What is Hard Anodizing?
Because of its lighter weight and non-conductivity, anodized aluminum has become a popular alternative to steel in manufacturing circles. But many applications call for a process called anodizing to give aluminum a stronger surface. Essentially, anodizing involves immersing aluminum in a bath of sulfuric acid, called an electrolyte, and running a low-voltage electric current through the acid solution. The result of normal anodizing is a thin coating of aluminum oxide (rust) on the surface of the original aluminum sheet. If the acid solution is cooled to the freezing point of water and the amount of electric current increased substantially, however, the process is called hard anodizing.
Hard anodizing produces a much thicker coating of aluminum oxide, penetrating holes and fissures in the surface to create a more uniform appearance than regular anodized aluminum. Aluminum sheets processed by hard anodizing may have a dark brown or black surface, but other colors can be created.
As Referans Metal we have been using hard anodizing as a solution in many production companies. On molding surfaces, against corrosive solutions, for machine surface and apparels, in defense industry, aviation industry, etc… That is, in many sectors and companies that require surface resistance/endurance of aluminum, we have been applying hard anodizing.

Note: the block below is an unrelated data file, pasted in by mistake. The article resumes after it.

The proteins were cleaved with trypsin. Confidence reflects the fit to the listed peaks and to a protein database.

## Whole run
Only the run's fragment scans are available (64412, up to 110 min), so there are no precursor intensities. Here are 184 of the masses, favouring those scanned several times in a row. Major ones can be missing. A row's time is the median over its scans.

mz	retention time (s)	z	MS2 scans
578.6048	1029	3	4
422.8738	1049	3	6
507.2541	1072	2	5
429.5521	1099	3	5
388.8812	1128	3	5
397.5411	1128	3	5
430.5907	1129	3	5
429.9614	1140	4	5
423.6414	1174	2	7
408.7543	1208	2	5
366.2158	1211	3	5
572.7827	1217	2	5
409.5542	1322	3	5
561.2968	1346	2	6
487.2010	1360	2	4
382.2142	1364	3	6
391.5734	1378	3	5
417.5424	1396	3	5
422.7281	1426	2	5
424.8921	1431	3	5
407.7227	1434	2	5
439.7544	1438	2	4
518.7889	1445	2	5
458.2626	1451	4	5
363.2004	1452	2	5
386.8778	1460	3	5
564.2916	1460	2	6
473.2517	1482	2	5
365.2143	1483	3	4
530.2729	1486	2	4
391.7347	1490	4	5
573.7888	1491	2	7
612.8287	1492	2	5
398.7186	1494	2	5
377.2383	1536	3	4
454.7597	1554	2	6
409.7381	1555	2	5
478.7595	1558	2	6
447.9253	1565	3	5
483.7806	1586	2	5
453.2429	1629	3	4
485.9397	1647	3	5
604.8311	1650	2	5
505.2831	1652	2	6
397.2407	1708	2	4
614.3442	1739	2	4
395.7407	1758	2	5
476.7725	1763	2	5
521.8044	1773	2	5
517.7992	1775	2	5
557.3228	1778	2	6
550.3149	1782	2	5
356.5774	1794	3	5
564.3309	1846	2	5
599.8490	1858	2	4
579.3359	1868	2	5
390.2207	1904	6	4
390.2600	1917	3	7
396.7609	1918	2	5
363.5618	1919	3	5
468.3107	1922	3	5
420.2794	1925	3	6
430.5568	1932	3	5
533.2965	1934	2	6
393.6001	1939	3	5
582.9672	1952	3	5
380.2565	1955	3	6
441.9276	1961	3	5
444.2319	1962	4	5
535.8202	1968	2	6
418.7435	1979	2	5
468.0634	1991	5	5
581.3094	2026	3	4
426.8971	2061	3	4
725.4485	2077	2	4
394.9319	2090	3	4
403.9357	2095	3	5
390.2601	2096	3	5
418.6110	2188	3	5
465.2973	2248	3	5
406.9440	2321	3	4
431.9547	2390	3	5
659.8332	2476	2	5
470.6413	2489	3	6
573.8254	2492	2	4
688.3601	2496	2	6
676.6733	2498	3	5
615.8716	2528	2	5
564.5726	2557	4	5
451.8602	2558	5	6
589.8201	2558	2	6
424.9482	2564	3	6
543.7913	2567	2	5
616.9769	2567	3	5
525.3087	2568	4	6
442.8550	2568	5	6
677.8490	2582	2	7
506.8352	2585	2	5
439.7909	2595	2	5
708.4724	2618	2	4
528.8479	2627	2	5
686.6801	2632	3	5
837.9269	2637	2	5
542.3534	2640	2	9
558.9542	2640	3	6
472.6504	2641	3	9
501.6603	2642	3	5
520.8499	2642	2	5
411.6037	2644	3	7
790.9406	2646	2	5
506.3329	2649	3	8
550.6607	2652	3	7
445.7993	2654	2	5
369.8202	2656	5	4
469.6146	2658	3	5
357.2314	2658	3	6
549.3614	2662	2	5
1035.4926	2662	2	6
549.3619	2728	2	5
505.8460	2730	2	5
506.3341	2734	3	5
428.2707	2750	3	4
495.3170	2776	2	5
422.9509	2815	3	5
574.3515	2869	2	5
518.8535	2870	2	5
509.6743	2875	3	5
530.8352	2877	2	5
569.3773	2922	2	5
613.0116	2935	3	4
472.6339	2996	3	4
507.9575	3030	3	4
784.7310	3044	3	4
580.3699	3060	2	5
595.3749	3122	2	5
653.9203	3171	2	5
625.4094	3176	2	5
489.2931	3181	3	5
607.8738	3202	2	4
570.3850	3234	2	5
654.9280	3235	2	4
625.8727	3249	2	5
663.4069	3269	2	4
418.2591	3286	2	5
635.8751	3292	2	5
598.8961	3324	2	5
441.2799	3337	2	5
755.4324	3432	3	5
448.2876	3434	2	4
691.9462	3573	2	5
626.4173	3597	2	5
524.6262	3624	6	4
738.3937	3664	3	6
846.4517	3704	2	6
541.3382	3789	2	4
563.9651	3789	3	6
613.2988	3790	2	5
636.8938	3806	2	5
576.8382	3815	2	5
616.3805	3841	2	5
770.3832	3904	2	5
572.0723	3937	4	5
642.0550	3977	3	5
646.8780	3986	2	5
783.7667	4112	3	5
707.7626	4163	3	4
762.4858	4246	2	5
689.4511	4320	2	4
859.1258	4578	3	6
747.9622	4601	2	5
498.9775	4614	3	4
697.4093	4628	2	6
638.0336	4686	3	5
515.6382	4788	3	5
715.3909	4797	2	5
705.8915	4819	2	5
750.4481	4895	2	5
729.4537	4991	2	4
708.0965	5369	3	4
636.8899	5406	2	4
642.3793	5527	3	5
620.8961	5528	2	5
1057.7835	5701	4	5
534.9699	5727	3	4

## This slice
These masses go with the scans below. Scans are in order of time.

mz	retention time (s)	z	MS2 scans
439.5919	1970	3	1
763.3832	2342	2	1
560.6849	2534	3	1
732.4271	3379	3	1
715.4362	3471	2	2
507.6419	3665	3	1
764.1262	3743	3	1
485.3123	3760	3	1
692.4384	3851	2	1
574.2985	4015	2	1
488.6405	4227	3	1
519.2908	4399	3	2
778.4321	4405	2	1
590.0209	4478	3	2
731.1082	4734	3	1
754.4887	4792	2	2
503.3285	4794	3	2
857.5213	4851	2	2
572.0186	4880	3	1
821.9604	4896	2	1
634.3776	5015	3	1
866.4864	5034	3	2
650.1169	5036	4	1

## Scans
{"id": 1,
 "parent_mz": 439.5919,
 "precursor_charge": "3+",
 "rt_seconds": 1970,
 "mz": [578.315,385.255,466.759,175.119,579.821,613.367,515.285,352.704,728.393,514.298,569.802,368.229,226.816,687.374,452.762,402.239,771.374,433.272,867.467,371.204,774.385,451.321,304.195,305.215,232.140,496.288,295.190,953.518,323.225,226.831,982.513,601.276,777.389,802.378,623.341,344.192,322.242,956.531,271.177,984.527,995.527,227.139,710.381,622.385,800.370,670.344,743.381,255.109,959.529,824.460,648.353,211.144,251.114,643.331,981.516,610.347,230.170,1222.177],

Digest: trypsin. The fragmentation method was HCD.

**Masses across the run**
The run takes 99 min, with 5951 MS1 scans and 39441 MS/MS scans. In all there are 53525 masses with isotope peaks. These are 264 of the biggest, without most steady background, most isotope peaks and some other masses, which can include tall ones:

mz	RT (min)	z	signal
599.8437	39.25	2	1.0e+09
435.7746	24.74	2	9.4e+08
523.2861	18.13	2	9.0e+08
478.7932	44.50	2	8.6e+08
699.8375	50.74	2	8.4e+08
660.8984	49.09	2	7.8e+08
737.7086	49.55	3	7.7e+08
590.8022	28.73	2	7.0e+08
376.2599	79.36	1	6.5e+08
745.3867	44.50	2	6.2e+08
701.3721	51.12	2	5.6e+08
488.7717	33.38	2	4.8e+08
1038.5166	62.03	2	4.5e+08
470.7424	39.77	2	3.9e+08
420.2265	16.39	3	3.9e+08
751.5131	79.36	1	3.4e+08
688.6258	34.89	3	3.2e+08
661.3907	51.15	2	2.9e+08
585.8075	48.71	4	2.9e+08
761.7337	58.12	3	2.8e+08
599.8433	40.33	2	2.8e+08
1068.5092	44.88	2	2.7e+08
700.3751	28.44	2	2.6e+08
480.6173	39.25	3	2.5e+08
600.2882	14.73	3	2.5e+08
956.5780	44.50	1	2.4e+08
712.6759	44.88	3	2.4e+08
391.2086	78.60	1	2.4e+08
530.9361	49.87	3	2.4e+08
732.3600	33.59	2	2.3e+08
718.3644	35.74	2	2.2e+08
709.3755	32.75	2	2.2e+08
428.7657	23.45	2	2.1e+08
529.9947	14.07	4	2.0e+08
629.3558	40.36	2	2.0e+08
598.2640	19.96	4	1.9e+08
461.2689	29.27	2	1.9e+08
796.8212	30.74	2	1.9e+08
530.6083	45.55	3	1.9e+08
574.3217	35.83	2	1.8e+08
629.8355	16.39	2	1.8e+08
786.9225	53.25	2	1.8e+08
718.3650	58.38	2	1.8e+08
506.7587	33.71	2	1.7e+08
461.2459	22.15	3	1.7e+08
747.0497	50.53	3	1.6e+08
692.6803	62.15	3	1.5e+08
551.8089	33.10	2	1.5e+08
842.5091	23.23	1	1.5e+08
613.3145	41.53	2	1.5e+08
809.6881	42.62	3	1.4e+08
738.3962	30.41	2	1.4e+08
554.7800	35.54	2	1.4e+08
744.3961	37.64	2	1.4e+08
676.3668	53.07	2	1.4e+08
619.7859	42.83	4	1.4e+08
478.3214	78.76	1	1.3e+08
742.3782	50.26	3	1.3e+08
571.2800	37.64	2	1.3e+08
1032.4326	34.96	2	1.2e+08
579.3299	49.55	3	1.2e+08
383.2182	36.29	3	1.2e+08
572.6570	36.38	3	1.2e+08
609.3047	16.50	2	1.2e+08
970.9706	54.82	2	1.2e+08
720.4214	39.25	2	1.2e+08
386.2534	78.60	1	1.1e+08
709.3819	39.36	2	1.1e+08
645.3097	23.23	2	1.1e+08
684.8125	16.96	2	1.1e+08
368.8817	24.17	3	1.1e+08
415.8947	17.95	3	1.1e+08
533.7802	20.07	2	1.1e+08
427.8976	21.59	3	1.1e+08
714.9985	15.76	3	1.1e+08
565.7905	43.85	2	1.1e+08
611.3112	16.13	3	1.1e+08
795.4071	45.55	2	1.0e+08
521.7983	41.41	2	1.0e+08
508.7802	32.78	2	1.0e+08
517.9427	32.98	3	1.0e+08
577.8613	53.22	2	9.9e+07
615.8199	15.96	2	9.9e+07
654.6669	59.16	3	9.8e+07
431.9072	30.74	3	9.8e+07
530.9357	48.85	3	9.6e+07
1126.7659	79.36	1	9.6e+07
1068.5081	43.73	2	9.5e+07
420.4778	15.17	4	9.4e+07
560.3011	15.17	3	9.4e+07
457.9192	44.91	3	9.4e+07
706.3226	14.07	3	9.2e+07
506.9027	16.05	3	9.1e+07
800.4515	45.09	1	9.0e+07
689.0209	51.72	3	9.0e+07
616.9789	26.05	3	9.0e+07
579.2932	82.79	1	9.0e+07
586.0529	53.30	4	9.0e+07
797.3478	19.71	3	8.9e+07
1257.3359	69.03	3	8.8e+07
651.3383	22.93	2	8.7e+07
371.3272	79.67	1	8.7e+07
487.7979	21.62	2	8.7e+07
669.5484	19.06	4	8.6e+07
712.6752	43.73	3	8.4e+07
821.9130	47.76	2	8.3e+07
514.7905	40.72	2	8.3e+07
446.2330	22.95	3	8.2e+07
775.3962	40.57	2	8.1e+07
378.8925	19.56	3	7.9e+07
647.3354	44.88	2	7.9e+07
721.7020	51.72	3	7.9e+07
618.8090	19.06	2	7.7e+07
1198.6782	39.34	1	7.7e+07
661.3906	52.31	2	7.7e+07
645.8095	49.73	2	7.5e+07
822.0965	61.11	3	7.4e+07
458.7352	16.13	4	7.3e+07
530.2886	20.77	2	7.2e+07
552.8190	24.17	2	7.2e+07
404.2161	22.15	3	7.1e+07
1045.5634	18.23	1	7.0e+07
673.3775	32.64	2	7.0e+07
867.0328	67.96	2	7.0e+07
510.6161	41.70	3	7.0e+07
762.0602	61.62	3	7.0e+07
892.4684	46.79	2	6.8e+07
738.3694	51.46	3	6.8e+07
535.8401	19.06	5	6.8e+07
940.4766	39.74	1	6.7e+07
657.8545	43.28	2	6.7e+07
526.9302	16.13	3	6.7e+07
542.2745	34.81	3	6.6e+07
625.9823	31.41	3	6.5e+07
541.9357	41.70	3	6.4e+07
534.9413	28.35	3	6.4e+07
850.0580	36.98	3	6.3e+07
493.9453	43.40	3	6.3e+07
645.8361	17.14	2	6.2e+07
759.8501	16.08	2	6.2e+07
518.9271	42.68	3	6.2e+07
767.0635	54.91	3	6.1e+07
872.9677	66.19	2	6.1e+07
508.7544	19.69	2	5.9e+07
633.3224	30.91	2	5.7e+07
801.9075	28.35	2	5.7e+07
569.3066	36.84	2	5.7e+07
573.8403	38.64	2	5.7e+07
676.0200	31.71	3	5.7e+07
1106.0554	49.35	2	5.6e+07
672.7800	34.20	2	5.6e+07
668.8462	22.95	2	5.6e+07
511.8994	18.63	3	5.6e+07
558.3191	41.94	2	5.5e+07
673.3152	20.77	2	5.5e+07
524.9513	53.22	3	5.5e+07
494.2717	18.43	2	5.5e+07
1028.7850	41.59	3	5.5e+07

The benefits of hard anodizing aluminum instead of using stainless steel are lower overall cost and weight. Machining hard anodized aluminum is easier than penetrating a similar block of stainless steel. Hard anodizing also yields a product resistant to harsh weather, salt sprays and abrasive machining processes. Aluminum processed by hard anodizing can be only a few points away from the hardness of diamonds.